There are many reasons policymakers across the world have been casting envious glances at the US’s shale gas boom: from falling energy prices to curbing emissions. But a range of geological, economic, and social obstacles have made it tricky to replicate elsewhere.
Getting shale gas or oil out of the ground can be very water intensive. Known as fracking, it involves shooting large amounts of water and chemicals into the shale rock to create fractures through which the resources can be pumped. The International Energy Agency estimates it could require anywhere between a few thousand to 20 million litres of water per well.
That’s a problem, the WRI says, as many of the countries with the largest shale resources don’t have much water to spare.
For the first time, the WRI has mapped global water availability alongside the location of the world’s shale resources. It finds that 38 per cent of the countries thought to have the largest shale resources also have strained water supplies.
The amount of water available to fracking companies depends on a number of factors. Perhaps most importantly, it depends on how much water is available in things like rivers and reservoirs. As the map below shows, many of the countries thought to have large shale oil and gas resources are also water stressed.
The size of the bubble refers to each country’s shale resources. The colour refers to how much water it’s thought to have spare – red means not much, light yellow means a lot:
Annual rainfall is another important factor. 19 per cent of the world’s shale resources are in places with highly variable seasonal rainfall, the WRI finds. 15 per cent are in areas exposed to drought.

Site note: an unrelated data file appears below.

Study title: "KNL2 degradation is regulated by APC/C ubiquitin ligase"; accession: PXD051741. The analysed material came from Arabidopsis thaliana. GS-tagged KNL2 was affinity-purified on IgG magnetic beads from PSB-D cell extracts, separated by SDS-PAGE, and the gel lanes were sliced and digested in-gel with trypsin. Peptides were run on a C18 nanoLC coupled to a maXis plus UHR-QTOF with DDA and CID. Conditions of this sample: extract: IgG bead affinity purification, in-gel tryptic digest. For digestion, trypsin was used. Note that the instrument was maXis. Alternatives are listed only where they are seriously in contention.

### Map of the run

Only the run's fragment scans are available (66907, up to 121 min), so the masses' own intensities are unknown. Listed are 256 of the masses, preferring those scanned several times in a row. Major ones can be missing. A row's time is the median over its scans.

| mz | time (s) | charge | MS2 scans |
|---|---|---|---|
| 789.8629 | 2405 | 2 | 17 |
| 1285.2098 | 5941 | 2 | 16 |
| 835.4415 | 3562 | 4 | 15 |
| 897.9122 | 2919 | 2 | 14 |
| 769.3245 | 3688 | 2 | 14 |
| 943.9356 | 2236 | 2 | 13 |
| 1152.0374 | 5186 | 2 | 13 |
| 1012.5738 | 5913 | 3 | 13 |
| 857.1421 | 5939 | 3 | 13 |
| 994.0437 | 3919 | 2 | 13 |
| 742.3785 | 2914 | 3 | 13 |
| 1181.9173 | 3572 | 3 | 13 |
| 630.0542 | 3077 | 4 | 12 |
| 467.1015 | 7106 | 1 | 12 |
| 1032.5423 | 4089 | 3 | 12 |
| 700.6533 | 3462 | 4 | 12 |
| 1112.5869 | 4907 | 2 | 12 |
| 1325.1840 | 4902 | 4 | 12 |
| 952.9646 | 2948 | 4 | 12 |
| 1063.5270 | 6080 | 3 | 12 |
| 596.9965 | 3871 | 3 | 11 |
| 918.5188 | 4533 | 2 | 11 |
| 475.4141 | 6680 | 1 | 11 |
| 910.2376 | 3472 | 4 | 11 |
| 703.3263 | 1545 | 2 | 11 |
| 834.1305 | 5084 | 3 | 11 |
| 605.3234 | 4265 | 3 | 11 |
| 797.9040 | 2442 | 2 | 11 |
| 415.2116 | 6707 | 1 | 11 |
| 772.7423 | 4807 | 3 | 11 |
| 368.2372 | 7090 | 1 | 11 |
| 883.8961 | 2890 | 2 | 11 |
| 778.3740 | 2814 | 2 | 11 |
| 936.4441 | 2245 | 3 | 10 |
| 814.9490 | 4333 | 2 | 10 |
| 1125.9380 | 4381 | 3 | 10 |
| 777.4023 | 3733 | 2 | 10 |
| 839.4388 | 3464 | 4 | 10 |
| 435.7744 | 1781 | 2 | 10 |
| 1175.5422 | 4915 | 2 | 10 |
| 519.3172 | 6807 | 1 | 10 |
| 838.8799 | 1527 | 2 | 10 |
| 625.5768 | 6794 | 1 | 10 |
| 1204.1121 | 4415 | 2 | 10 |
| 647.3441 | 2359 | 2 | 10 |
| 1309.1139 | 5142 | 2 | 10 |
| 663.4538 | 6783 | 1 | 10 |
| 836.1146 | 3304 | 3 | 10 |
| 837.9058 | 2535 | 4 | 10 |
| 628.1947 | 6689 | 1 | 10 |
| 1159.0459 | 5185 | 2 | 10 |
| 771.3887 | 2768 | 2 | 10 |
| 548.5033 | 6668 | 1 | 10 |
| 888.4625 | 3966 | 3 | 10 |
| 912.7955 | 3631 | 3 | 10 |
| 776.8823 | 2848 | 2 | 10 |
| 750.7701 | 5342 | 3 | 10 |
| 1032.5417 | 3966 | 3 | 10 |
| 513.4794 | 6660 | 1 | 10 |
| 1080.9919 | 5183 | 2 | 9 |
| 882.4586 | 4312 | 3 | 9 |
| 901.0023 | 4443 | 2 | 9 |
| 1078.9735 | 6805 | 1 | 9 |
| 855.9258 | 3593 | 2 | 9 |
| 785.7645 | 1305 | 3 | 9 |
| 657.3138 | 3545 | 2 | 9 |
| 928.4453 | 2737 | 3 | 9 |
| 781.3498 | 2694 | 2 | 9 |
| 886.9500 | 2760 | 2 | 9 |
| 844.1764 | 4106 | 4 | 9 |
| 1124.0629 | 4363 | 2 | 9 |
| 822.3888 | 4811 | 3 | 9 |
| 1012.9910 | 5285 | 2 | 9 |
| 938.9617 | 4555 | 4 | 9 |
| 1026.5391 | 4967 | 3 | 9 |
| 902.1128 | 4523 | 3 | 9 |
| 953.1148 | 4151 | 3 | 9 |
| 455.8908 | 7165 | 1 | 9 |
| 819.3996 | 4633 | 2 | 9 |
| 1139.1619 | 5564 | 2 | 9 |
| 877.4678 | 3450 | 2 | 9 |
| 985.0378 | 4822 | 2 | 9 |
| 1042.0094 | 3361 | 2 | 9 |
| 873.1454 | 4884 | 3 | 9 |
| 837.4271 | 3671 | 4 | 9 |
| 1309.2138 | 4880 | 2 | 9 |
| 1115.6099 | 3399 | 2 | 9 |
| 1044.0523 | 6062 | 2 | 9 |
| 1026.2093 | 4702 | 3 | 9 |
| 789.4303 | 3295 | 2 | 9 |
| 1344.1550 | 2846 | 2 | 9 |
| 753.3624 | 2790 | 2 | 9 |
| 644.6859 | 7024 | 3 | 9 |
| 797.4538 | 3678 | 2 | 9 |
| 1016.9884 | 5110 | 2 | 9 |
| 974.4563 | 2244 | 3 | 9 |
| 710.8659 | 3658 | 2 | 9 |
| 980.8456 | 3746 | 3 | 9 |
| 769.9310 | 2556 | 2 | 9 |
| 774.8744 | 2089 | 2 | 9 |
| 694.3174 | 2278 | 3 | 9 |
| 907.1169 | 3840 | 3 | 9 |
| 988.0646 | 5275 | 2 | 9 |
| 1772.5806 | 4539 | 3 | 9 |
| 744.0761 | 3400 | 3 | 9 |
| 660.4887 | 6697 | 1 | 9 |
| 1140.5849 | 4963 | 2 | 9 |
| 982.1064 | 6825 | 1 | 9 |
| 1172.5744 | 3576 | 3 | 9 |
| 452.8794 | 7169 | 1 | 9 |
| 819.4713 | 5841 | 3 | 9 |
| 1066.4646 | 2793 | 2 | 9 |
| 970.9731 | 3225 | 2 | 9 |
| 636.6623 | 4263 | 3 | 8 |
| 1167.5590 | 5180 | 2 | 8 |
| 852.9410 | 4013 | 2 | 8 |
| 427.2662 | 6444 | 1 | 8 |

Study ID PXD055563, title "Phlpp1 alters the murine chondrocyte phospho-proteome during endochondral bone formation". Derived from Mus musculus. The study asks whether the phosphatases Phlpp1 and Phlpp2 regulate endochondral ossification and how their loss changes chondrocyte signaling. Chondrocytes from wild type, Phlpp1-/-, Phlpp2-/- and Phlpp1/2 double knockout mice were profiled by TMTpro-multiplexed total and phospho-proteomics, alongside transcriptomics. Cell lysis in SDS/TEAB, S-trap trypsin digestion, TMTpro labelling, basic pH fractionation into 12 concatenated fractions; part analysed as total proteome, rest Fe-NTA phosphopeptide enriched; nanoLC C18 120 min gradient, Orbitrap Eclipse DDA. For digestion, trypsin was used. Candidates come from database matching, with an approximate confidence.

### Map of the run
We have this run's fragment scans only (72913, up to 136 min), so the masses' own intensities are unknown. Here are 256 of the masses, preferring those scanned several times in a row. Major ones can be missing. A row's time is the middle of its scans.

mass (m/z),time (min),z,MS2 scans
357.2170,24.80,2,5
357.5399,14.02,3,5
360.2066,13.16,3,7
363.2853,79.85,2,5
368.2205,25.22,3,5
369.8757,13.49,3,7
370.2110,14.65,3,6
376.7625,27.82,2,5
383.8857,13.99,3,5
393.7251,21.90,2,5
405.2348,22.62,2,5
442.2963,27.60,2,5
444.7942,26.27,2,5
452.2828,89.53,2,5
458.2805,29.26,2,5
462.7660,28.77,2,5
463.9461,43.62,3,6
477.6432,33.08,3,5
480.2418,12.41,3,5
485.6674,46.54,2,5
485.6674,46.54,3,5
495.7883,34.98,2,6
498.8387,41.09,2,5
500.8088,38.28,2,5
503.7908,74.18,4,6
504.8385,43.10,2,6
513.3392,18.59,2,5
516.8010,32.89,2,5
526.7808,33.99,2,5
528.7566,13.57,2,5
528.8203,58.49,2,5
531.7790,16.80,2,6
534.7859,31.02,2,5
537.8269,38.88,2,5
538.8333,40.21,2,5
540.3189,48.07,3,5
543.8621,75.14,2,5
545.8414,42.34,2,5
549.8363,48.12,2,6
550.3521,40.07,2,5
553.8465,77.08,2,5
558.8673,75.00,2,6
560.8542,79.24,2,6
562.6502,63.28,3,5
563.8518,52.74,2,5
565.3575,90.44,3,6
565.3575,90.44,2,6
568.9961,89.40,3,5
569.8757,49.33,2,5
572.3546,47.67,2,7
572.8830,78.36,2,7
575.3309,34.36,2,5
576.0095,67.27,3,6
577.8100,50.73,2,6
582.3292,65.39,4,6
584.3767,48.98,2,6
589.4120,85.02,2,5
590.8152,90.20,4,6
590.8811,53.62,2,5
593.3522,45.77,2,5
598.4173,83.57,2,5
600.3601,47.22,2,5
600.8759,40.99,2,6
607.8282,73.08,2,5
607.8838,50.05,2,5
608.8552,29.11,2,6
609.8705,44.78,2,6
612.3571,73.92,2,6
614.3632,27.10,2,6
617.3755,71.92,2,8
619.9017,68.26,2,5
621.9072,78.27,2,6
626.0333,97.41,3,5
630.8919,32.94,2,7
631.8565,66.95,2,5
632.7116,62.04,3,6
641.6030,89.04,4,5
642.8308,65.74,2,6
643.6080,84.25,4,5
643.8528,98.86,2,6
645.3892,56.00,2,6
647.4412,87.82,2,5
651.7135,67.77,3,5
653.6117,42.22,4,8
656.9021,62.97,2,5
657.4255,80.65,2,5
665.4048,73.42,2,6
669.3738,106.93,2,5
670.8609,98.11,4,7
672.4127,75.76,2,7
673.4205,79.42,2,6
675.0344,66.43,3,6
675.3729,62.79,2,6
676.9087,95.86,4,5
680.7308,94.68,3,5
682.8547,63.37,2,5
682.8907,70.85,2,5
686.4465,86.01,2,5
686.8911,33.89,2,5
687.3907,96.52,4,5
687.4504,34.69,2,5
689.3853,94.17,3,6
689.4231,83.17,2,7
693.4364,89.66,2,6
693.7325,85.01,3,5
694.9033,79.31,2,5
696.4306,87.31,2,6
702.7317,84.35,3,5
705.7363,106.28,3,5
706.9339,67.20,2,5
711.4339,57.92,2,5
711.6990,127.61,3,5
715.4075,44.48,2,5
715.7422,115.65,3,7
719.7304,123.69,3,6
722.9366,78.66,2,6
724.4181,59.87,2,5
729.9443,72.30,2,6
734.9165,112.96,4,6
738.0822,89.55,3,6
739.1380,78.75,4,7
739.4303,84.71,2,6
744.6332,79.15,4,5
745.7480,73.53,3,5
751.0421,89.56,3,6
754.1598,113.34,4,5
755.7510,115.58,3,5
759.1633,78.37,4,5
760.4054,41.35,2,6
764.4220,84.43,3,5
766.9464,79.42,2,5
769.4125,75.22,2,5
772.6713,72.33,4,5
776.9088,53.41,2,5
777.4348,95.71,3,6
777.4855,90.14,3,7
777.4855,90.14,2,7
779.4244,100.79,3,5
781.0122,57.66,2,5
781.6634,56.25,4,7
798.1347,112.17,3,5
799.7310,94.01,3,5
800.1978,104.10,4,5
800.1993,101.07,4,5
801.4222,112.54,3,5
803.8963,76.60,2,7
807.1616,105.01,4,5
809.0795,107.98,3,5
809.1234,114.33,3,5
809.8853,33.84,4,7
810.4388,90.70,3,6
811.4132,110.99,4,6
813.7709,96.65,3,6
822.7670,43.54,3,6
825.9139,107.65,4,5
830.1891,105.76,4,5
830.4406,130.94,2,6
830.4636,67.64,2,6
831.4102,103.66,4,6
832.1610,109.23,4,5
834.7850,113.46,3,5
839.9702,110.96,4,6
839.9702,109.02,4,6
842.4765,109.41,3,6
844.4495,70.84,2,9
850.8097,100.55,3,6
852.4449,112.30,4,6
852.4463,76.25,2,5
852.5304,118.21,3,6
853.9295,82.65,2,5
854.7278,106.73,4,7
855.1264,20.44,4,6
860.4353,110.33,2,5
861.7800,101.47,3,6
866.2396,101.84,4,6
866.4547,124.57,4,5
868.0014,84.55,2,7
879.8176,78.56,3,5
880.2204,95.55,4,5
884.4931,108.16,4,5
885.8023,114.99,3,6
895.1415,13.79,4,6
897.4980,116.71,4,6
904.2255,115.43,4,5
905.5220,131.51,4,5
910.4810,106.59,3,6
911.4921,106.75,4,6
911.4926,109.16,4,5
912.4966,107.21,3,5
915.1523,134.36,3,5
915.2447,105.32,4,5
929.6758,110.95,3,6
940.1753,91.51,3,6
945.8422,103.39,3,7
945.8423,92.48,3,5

That means that if companies were to frack in certain areas, they could find themselves competing for water with other industries and communities. 386 million people live above the world’s shale resources, the WRI finds. In 40 per cent of cases, agriculture is the area’s main water consumer.
That means the fracking industry could soon find itself embroiled in “conflicts with other water users” including local communities and the food industry, the WRI says.
Such conflicts could be particularly acute in China, where dense populations live in water stressed on top of large resources. Even the US’s fracking’s expansion may be curtailed as competition for water supplies starts to bite, the WRI claims.
So what do the WRI’s findings mean for the UK, where the government has eagerly encouraged fracking?
The WRI’s research shows three out of the UK’s four main shale fields are in water stressed areas:
Source: World Resources Institute, Figure A10: Shale plays and baseline water stress in the UK. Percentages refer to the ratio of water withdrawn compared to available renewable surface water.
Households are currently the main consumers in both the Bowland and Weald basin areas, the WRI’s research shows. Industry is the main user in the water stressed North East. Even rainy Lancashire already takes more water from the environment than it should.
That means fracking firms would be likely to compete for water in many areas, should they move in, according to industry group Water UK.
Regulations are being put in place to try and manage this. In England, fracking companies wanting to use groundwater will have to get a license from the Environment Agency. A licence will only be granted if the water can be taken in a way that “doesn’t harm the environment or other users”, the agency says.
But water firms don’t currently have to be consulted over fracking applications, running the risk of energy companies moving in where there’s already competition for water.
Water stress is a very local issue, with specific weather conditions and community needs all influencing availability. What the WRI’s report highlights is a question those with responsibility for water management must ask – is there space for fracking here?
On this evidence, the answer would often seem to be ‘probably not’.